Aphids infesting a hibiscus petal. Photo: LSU AgCenter
Chaery works at a garden center and wanted assistance, “I am having major issues with aphids and mealy bugs…. I have used Marathon® and Bayer 3 in 1 insect spray® [without success]. What do you recommend!?”
The AgCenter recommends, “When needed, control aphids [and mealybugs] with sprays of light horticultural oils (Year-Round Spray Oil, All Seasons Oil) or insecticidal soap.”
In Chaery’s case, she sprayed products labeled for treating aphids and mealybugs. Marathon® can also be used as a soil drench that the plant can take up through its roots. However, the Bayer® produce has no label for soil drenching.
A juvenile form of a ladybeetle. Photo: Shannon Gorum.
“My name is Shannon…. Our crape myrtle leaves are turning yellow, dropping a sticky substance and have these insects all over the underside of its leaves. Can you help with identifying what they are and how to get rid of them?”
Victoria Bayless, an entomologist with LSU, helped identify Shannon’s insect, “That is not a crepe myrtle problem but a crepe myrtle solution! That is a ladybeetle pupa…. they are feeding on aphids [and] I suspect maybe on scale [insects. It is ] nice to see some good guys occasionally 😊”
Obscure bird grasshopper. Photo: Christy Frederic, Master Gardener, Pineville, LA.
Christy, a regular reader of RSFF, has shared another email with a clear picture of an insect in her landscape, “[This grasshopper] seems a bit east of this bug’s range? Or maybe not, [Is it] a white-lined [bird grasshopper]? [I] have only seen this one individual. The antennae are stretched out horizontally in the picture with the water drops. Maybe it got splashed? [It] appears to like the crinum leaves….”
Again, Ms. Bayless helped with the ID, “It is the obscure bird grasshopper[OBG]. One of the most common ones we have in the collection from Louisiana.” The OBG is native to the southeastern United States. The Oklahoma State University Extension website provided more information about the bird grasshoppers, “The bird grasshoppers are among the largest species of grasshoppers with short antennae (short-horned grasshoppers). Their bright colors and long-distance flights occur throughout Oklahoma. These grasshoppers feed on a wide array of garden plants, shrubs and trees making them among the most frequently noticed grasshoppers across the state. Although they lack true swarming characteristics [that] the related locusts of Africa possess, they can occasionally become pests of orchards and rangeland.”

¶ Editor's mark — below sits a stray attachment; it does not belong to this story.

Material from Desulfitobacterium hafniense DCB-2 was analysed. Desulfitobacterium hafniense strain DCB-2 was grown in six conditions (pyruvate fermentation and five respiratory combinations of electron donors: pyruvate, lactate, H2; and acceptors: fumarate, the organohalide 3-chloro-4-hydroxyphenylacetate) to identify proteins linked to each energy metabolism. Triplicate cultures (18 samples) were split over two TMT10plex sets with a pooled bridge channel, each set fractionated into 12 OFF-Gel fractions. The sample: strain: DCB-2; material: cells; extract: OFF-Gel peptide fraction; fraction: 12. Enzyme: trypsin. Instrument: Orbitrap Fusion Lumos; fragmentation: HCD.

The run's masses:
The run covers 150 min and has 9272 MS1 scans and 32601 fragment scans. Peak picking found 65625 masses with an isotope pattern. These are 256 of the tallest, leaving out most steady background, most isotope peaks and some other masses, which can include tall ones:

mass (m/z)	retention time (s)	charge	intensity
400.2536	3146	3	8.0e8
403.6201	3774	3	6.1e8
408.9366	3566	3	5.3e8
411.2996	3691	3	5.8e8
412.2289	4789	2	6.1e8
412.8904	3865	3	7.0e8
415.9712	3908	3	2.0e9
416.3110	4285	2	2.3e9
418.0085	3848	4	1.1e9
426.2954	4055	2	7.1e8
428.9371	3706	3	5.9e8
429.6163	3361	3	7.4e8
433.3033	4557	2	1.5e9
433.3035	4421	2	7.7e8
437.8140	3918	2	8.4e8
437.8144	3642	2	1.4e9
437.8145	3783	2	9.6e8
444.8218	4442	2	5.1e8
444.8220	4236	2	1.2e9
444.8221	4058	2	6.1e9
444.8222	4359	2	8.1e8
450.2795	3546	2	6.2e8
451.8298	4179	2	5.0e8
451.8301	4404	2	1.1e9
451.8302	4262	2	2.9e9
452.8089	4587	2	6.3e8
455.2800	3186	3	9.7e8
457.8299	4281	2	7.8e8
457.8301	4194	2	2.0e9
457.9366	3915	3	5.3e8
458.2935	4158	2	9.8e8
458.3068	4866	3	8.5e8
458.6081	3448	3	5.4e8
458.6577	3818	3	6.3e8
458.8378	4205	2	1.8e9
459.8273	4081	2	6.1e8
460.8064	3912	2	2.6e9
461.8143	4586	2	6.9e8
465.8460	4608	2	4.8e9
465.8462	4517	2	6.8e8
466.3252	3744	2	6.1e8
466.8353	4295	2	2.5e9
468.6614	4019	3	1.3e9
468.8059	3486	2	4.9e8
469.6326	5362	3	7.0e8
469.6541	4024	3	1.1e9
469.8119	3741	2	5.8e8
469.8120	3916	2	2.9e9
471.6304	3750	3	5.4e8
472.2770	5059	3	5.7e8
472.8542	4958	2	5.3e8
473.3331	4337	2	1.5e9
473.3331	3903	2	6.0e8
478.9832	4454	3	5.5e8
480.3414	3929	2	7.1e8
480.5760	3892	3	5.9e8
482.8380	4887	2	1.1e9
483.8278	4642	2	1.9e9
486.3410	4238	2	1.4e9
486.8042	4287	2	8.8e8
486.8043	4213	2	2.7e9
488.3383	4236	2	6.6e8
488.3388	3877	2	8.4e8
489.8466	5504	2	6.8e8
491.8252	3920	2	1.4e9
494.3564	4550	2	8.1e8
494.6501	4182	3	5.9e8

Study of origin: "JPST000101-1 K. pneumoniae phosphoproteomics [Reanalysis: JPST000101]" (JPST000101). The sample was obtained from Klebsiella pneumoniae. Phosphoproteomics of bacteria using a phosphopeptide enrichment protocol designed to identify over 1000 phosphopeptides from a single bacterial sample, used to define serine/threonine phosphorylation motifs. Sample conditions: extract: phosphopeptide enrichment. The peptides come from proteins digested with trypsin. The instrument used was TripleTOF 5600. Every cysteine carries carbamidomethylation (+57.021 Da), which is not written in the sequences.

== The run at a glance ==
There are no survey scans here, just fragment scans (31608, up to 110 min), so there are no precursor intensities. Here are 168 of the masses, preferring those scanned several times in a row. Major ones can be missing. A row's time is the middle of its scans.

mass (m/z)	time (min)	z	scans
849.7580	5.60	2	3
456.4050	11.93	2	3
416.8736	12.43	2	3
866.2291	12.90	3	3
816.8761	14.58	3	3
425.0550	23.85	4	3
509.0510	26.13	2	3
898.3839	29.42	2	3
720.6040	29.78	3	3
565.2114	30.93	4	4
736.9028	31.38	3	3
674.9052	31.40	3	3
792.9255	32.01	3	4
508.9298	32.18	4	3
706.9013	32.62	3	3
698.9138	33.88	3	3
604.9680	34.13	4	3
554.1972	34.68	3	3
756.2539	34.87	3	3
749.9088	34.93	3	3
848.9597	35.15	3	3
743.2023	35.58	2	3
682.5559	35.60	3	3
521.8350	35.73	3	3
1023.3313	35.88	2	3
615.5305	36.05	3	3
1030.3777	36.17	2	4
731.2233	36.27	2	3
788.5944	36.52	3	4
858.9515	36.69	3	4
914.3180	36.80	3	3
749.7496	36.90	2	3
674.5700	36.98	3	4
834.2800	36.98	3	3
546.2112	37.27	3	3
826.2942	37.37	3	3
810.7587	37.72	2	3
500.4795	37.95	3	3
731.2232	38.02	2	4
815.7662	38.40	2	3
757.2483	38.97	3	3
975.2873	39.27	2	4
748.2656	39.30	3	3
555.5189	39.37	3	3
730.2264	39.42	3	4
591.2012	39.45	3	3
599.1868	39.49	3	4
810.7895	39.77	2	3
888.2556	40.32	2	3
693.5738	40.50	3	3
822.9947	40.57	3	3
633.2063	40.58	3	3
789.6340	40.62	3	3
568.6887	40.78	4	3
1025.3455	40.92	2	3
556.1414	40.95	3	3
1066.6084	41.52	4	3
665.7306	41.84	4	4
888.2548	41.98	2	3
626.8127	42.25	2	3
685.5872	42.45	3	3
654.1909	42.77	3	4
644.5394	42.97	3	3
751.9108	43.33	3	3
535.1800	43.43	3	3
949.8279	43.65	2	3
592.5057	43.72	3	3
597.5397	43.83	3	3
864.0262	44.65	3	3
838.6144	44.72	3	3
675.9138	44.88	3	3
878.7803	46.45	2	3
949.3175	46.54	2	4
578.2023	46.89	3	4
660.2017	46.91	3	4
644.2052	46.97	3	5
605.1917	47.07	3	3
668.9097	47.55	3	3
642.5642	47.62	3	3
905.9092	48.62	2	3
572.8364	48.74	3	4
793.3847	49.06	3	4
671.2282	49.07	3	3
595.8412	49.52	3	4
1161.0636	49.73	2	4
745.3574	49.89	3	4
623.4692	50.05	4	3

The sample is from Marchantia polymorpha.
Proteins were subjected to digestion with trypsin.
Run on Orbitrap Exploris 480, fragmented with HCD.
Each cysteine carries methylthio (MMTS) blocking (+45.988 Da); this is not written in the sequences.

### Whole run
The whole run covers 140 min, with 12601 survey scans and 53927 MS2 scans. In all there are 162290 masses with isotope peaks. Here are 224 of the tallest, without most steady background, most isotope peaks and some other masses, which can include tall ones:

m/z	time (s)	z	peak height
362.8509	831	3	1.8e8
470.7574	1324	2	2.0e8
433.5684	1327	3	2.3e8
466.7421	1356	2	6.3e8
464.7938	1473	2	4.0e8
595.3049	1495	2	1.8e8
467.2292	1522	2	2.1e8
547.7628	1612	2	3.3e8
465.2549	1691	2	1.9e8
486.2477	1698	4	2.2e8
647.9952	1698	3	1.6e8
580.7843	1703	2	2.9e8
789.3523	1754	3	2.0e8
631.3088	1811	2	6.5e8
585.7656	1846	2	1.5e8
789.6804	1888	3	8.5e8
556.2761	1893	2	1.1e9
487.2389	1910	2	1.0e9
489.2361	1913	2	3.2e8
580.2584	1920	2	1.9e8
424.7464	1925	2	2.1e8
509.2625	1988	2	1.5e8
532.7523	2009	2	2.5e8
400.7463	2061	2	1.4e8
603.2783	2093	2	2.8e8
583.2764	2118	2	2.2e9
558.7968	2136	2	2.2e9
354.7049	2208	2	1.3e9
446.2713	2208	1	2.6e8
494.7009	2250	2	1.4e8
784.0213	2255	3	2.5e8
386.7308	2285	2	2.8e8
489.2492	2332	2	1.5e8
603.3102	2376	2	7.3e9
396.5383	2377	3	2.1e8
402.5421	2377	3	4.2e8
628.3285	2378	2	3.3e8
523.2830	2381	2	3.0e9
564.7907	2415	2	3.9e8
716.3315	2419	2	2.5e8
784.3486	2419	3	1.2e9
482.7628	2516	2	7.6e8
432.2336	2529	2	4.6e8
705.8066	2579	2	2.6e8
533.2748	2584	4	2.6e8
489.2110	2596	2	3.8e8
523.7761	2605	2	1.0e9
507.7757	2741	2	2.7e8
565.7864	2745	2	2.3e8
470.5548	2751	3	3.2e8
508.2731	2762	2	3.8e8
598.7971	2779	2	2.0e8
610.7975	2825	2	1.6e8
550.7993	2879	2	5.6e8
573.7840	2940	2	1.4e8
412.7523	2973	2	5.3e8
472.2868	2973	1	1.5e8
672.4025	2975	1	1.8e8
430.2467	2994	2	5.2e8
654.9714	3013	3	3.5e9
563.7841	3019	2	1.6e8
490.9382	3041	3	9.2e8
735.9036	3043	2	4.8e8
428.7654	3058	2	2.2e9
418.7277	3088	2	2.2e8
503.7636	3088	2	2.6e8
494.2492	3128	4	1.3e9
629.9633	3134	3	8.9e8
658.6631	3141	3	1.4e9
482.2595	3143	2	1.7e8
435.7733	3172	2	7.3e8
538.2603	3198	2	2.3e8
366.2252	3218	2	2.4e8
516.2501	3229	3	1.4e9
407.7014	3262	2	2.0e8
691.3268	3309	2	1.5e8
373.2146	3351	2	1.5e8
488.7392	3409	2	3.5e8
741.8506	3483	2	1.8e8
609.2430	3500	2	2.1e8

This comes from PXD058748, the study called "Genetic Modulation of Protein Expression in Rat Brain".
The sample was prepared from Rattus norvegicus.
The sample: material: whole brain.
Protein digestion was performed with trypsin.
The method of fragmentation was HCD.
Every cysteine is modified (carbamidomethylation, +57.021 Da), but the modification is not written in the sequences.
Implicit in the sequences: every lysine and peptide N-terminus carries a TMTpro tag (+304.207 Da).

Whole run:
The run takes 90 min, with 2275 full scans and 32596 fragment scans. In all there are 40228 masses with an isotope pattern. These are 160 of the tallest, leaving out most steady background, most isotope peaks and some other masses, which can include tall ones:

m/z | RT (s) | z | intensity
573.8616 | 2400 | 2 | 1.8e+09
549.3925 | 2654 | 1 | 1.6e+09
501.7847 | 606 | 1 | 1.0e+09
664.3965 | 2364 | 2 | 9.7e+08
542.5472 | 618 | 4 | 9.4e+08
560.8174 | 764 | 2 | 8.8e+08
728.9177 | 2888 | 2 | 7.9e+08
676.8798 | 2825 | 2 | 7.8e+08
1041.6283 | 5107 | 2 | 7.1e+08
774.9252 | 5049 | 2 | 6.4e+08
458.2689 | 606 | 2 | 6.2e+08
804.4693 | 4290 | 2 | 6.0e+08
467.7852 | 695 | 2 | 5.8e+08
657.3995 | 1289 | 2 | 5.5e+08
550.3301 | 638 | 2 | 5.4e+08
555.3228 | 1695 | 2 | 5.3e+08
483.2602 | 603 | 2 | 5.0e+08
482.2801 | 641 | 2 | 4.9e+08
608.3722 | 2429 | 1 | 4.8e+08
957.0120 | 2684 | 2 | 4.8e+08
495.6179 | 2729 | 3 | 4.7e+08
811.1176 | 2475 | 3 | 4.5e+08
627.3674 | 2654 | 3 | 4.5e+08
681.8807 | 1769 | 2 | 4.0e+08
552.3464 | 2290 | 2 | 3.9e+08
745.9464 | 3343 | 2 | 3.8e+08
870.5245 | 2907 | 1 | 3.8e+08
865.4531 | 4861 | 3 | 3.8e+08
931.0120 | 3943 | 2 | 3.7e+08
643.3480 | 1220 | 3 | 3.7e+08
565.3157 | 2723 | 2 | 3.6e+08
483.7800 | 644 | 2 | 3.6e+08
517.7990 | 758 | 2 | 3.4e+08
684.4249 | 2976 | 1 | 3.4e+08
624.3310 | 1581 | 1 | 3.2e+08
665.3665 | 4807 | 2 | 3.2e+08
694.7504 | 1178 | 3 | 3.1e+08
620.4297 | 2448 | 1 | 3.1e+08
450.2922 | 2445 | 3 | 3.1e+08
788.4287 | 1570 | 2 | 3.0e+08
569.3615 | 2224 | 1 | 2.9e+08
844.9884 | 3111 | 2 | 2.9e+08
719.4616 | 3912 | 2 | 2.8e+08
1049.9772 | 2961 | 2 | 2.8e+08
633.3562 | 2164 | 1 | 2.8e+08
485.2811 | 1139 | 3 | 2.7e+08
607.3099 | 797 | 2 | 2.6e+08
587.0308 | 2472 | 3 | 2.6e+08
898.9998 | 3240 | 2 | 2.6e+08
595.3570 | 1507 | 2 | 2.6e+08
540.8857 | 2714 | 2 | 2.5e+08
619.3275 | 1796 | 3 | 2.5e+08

Cabbage grows well in fall & winter. Photo: Dr. Kiki Fontenot, LSU AgCenter.
Bobby in DeRidder asked, “Which is the best kind of cabbage to grow here in La? Earlier the better. I am going to start my own from seed soon. Thanks.”
AHA checked with the AgCenter’s Louisiana Vegetable Planting Guide, page 6, to find the cabbage varieties best suited for our hot, humid growing conditions:
Louisiana Vegetable Planting Guide recommends a fall planting window from 8/15 to 11/30. Also, this planting guide is a free, downloadable publication from the AgCenter website, lsuagcenter.com.
If you want to contact Roots, Shoots, Fruits, and Flowers, please send your questions and pictures to Keith Hawkins, Area Horticulture Agent (AHA), 337.284.5188 or firstname.lastname@example.org.
“Before you buy or use an insecticide product, first read the label, and strictly follow label recommendations. Mention of trade names or commercial products in this article is for informational purposes only and does not constitute endorsement by Louisiana State University AgCenter.”
“This work has been supported, in part, by the USDA National Institute of Food and Agriculture, Renewable Resources Extension Act Award, Accession Number 1011417.”